Subject:  Young Mantids
Geographic location of the bug:  Campbell, Ohio
Date: 08/02/2020
Time: 6:05 PM EDT
Last November, while in Ohio, Daniel cleared some brush from his mother’s garden, and he discovered several Mantis oothecae on twigs and other places, including this tomato cage.  Daniel moved the tomato cage with the attached ootheca closer to the house where his mother grows potted plants each year.

Probably Chinese Mantis Ootheca

Earlier in July, Daniel’ mother informed him she saw two Mantids among her petunias and the other potted plants, and when Daniel arrived late in July, they were still there, very well camouflaged and prowling among the blossoms.

Immature, probably Chinese Mantid

Immature, probably Chinese Mantis

What's That Bug? does not endorse extermination

Subject:  Eastern Tiger Swallowtails
Geographic location of the bug:  Campbell, Ohio
Date: 08/02/2020
Time: 11:10 AM EDT
Gentle Readers,
Daniel has been called out of town for a family emergency, and low and behold, he has finally entered the 21st Century by purchasing his first mobile phone, and he has been calling the iPhone 11 Pro he just bought his Magic Phone.  The magic phone takes gorgeous digital images, and Daniel has been taking images of the insects found in The Rust Belt.  Here are images of a male and female (blue scales on the underwings) Eastern Tiger Swallowtails that have been visiting the butterfly bush he is planting in his childhood front yard to replace the dead shrubs that are being removed.  Daniel apologizes for ignoring the numerous identification requests that have been flooding in, but family obligations are currently taking up most of his time.  Daniel hopes to also get some images of the Spicebush Swallowtails that he has seen in the past week.

The male Eastern Tiger Swallowtail is smaller and lacks the blue scales on the underwings.

The larger female Eastern Tiger Swallowtail has beautiful blue scales on the underwings.

Subject:  Botfly
Geographic location of the bug:  Byron center MI
Date: 07/19/2020
Time: 11:10 AM EDT
Your letter to the bugman:  I believe this is a type of botfly?
How you want your letter signed:  Evan

Rabbit Bot Fly

Hi Evan,
You are correct that this is a Bot Fly, and thanks to this image, we believe it is
Cuterebra abdominalis which is pictured on BugGuide.  According to BugGuide, the host is cottontail rabbits.  Your images are awesome.

Rabbit Bot Fly

What's That Bug? does not endorse extermination

Subject:  Bumble Bee mimicking hoverfly?
Geographic location of the bug:  Central New York
Date: 07/16/2020
Time: 05:55 PM EDT
Your letter to the bugman:  Hello!
I was startled by what I thought was a bumblebee in my bedroom, until I started to scoop it up in a glass and carry it outside, and I realized it was something like a monstrous horsefly. After some internet searching, I see it is a hover fly, but cannot seem to find this species. For scale, the wires are half an inch apart.
Thanks for any help!
How you want your letter signed:  Shoo Fly Don’t Bother Me

Rodent Bot Fly

Dear Shoo Fly,
This is actually a Rodent Bot Fly.

Subject:  Mystery butterfly
Geographic location of the bug:  Albany Pine Bush, Albany, NY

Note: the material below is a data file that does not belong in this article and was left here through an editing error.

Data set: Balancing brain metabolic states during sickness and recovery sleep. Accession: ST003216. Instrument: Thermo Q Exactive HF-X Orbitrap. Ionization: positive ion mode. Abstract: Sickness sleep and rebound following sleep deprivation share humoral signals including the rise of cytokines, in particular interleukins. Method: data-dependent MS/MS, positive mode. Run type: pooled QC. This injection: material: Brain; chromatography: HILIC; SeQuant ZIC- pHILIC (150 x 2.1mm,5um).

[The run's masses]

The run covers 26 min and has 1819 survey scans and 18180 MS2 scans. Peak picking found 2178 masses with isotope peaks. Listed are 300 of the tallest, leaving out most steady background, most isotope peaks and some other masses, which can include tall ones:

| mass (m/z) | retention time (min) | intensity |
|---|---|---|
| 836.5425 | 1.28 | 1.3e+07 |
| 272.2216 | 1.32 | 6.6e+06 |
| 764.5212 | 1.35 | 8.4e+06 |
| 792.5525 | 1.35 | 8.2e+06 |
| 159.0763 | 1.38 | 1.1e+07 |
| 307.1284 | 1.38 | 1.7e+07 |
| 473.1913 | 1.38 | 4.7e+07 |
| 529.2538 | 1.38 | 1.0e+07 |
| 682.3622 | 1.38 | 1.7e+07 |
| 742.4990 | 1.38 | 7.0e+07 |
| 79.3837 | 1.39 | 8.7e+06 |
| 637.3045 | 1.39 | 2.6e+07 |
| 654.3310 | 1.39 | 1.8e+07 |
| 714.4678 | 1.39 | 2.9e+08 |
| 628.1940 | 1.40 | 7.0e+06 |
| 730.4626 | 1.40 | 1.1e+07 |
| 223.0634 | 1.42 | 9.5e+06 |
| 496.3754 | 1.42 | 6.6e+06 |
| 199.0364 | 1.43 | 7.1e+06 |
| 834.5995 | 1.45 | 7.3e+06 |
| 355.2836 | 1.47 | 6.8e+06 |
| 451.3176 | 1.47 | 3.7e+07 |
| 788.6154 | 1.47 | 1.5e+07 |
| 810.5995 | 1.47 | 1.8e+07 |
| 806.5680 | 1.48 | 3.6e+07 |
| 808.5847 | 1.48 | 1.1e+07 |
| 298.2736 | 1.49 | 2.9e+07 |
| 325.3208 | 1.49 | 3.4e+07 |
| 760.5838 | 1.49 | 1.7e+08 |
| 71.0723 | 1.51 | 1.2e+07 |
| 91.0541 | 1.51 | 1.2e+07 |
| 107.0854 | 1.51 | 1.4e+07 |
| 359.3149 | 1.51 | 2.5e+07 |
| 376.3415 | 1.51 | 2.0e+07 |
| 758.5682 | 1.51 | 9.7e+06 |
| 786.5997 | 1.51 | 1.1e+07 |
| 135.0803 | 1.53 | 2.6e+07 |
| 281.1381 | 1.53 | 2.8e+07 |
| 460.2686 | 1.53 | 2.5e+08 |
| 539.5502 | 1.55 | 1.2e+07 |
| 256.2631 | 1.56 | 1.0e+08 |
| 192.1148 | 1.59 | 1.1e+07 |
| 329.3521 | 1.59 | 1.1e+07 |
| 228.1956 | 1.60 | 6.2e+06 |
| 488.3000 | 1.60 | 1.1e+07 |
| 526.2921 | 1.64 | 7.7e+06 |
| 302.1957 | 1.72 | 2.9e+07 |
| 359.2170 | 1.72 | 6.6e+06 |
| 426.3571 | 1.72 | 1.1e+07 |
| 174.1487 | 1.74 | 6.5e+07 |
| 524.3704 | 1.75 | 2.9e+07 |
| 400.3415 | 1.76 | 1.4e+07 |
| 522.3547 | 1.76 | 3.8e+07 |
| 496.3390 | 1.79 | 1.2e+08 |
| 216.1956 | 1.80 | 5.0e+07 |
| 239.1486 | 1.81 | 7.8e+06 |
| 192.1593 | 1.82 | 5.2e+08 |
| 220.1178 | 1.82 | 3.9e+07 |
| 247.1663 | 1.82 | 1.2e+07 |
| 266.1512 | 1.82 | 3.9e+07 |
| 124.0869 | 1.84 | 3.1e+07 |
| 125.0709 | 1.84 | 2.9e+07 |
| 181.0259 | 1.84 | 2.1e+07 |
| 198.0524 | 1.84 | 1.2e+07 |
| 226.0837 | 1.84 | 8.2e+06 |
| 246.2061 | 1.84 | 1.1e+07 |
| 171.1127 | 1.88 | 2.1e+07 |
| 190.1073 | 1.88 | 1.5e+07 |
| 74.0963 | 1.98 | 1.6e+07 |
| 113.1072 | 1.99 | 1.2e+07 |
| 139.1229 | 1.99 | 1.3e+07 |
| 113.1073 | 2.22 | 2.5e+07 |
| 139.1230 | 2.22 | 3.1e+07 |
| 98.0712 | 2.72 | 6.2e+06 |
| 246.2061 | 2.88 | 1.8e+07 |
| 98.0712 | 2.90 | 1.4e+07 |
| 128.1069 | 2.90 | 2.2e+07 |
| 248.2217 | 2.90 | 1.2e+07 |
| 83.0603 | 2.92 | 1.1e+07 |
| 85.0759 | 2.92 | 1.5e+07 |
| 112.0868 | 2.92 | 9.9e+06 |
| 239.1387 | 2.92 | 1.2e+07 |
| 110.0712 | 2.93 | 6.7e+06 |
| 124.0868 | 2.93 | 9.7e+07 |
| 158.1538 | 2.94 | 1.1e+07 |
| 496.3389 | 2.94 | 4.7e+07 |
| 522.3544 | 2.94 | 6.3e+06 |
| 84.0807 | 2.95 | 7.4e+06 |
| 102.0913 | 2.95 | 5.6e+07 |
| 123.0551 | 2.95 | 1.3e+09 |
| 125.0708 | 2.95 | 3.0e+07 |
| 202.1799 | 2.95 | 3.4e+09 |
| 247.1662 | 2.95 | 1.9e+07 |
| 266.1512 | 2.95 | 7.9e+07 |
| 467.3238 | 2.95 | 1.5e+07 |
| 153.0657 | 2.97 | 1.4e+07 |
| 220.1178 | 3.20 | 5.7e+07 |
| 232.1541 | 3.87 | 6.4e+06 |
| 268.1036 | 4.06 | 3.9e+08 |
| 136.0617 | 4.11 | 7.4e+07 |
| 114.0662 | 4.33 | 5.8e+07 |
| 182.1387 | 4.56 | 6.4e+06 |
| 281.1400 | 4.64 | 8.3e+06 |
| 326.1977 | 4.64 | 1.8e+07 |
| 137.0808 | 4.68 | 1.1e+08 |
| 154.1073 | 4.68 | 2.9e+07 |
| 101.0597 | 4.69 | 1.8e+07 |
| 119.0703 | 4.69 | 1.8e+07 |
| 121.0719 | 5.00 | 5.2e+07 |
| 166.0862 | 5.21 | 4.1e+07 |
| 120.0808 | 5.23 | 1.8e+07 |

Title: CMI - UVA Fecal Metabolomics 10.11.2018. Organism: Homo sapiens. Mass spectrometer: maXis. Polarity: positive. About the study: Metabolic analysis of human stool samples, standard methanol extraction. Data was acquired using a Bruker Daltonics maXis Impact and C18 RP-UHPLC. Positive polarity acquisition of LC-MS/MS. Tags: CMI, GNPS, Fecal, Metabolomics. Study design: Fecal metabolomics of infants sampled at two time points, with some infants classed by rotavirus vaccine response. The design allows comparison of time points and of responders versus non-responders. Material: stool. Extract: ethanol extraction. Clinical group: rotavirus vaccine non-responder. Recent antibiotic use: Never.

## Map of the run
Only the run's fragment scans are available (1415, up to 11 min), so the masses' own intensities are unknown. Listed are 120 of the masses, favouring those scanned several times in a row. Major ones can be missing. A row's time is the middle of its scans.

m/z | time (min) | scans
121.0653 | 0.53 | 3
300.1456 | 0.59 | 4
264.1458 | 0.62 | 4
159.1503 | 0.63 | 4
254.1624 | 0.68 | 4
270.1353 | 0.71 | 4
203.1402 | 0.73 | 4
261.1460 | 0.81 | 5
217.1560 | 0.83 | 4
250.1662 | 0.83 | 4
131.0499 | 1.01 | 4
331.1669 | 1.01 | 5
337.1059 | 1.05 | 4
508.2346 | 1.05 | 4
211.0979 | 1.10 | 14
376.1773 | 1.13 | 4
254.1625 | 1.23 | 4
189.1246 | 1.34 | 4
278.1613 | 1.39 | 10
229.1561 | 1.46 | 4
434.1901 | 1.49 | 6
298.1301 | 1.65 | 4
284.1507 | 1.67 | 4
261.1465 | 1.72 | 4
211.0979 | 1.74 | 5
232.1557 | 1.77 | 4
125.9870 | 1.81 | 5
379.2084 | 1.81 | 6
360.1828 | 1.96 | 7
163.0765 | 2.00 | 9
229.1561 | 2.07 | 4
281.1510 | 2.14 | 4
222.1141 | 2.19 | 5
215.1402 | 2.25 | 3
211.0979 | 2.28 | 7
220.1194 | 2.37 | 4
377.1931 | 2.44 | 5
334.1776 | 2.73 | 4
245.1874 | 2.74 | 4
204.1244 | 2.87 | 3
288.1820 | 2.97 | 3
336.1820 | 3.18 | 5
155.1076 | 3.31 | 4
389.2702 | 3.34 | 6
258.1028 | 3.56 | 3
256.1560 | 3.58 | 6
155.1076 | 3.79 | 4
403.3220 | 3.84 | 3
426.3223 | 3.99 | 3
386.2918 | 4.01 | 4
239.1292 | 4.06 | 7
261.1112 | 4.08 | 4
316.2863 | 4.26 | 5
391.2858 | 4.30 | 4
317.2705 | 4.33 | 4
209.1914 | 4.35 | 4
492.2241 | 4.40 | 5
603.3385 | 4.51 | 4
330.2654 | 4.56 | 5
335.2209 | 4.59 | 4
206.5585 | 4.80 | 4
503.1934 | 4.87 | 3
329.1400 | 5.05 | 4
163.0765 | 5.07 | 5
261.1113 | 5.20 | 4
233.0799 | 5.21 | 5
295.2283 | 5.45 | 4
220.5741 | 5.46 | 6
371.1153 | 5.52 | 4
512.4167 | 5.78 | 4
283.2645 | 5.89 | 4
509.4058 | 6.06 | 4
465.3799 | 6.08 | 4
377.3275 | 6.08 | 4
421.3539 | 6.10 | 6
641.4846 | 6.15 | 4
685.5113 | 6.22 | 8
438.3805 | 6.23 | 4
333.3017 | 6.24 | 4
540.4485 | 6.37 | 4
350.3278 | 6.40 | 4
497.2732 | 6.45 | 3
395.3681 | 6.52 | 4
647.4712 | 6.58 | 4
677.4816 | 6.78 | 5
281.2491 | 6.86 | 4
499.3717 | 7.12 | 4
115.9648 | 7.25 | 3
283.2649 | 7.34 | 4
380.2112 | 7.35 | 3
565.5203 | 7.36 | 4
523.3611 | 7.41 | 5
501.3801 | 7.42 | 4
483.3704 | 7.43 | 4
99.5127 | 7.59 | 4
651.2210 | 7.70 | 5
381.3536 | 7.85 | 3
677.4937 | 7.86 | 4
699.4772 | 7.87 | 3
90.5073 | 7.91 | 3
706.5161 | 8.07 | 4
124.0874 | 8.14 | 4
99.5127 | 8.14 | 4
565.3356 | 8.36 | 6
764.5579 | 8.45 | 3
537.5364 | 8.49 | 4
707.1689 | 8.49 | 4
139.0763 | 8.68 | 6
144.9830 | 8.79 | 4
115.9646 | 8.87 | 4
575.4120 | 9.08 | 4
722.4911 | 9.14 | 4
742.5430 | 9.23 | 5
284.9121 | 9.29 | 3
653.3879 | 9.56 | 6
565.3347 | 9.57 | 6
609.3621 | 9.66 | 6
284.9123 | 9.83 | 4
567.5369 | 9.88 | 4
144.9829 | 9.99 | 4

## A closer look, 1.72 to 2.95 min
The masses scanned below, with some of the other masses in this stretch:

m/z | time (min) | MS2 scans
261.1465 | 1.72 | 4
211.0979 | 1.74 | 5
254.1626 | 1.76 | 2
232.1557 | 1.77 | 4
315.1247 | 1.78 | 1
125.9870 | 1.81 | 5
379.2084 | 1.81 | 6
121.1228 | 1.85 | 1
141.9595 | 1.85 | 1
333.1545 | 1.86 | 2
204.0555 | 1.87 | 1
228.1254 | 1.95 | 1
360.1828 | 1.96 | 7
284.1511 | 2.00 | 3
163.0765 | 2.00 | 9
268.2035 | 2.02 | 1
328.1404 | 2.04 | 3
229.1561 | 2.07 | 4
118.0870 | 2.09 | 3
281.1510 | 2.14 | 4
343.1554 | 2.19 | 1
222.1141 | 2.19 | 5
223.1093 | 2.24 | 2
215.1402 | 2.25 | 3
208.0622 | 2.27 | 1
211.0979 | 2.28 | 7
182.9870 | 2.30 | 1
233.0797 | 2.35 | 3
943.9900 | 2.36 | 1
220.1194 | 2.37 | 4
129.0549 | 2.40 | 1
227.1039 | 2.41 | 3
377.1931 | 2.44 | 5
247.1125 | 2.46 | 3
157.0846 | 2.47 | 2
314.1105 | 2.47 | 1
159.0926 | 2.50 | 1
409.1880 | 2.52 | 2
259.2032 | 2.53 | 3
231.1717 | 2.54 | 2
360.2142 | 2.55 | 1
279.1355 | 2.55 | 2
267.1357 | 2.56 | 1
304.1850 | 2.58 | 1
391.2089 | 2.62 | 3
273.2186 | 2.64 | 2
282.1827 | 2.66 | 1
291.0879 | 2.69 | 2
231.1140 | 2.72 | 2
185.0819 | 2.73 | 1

Date: 07/15/2020
Time: 11:13 PM EDT
Your letter to the bugman:  Dear Bugman,
Dispatch No. 3 from the Albany Pine Bush, with a real stumper (to me at least). Since you were so delighted with my Karner Blue butterflies a couple months ago, you’ll be happy to hear the second generation is now on the wing and the place is lousy with them. Everywhere you look, there is that flutter of blue (and sometimes they even hold still for us photographers!)
But Karner blues are old hat–this year I’ve been collecting hairstreaks. In addition to the Gray Hairstreak, which I’ve seen before, I’ve seen several Banded Hairstreaks and Coral Hairstreaks, new to me this year! Which leads me to my mystery: I stooped to photograph a butterfly a good distance away on a bush, and realized that although it looks like a hairstreak (and is about the same size), its markings don’t match anything in my field guide. (Naturally it disappeared before I could get any closer; the weird and rare ones never let me get a good photo, though as a rule I have found that hairstreaks are pretty patient about having a camera shoved in their face.)
For context, this was in an open area, gently sloping up from the trail, full of spotted knapweed, New Jersey tea (both very popular), and various other low grasses and bushes. There were a few other hairstreaks in the area, and a ton of Karner blues.
Any idea who my mystery hairstreak(?) was?
P.S. I’d be glad to send you photos of my other finds, if you’d like!
How you want your letter signed:  Susan B.

Possibly Eastern Tailed Blue

Hi Susan,
Have you entertained the possibility that this might be an Eastern Tailed Blue which is pictured on BugGuide.  That is our best guess at this time.

Subject:  Bee??
Geographic location of the bug:  Sw washington
Date: 07/10/2020
Time: 01:26 PM EDT
Your letter to the bugman:  What the heck is this?
How you want your letter signed:  Rochelle

Clearwing Moth

Dear Rochelle,
This is not a Bee, but your mistake is understandable.  This is actually a Clearwing Moth in the family Sesiidae, and many members of the family are very effective Wasp mimics.  We believe this might be an American Hornet Moth which is pictured on BugGuide, and the long ovipositor indicates this is a female.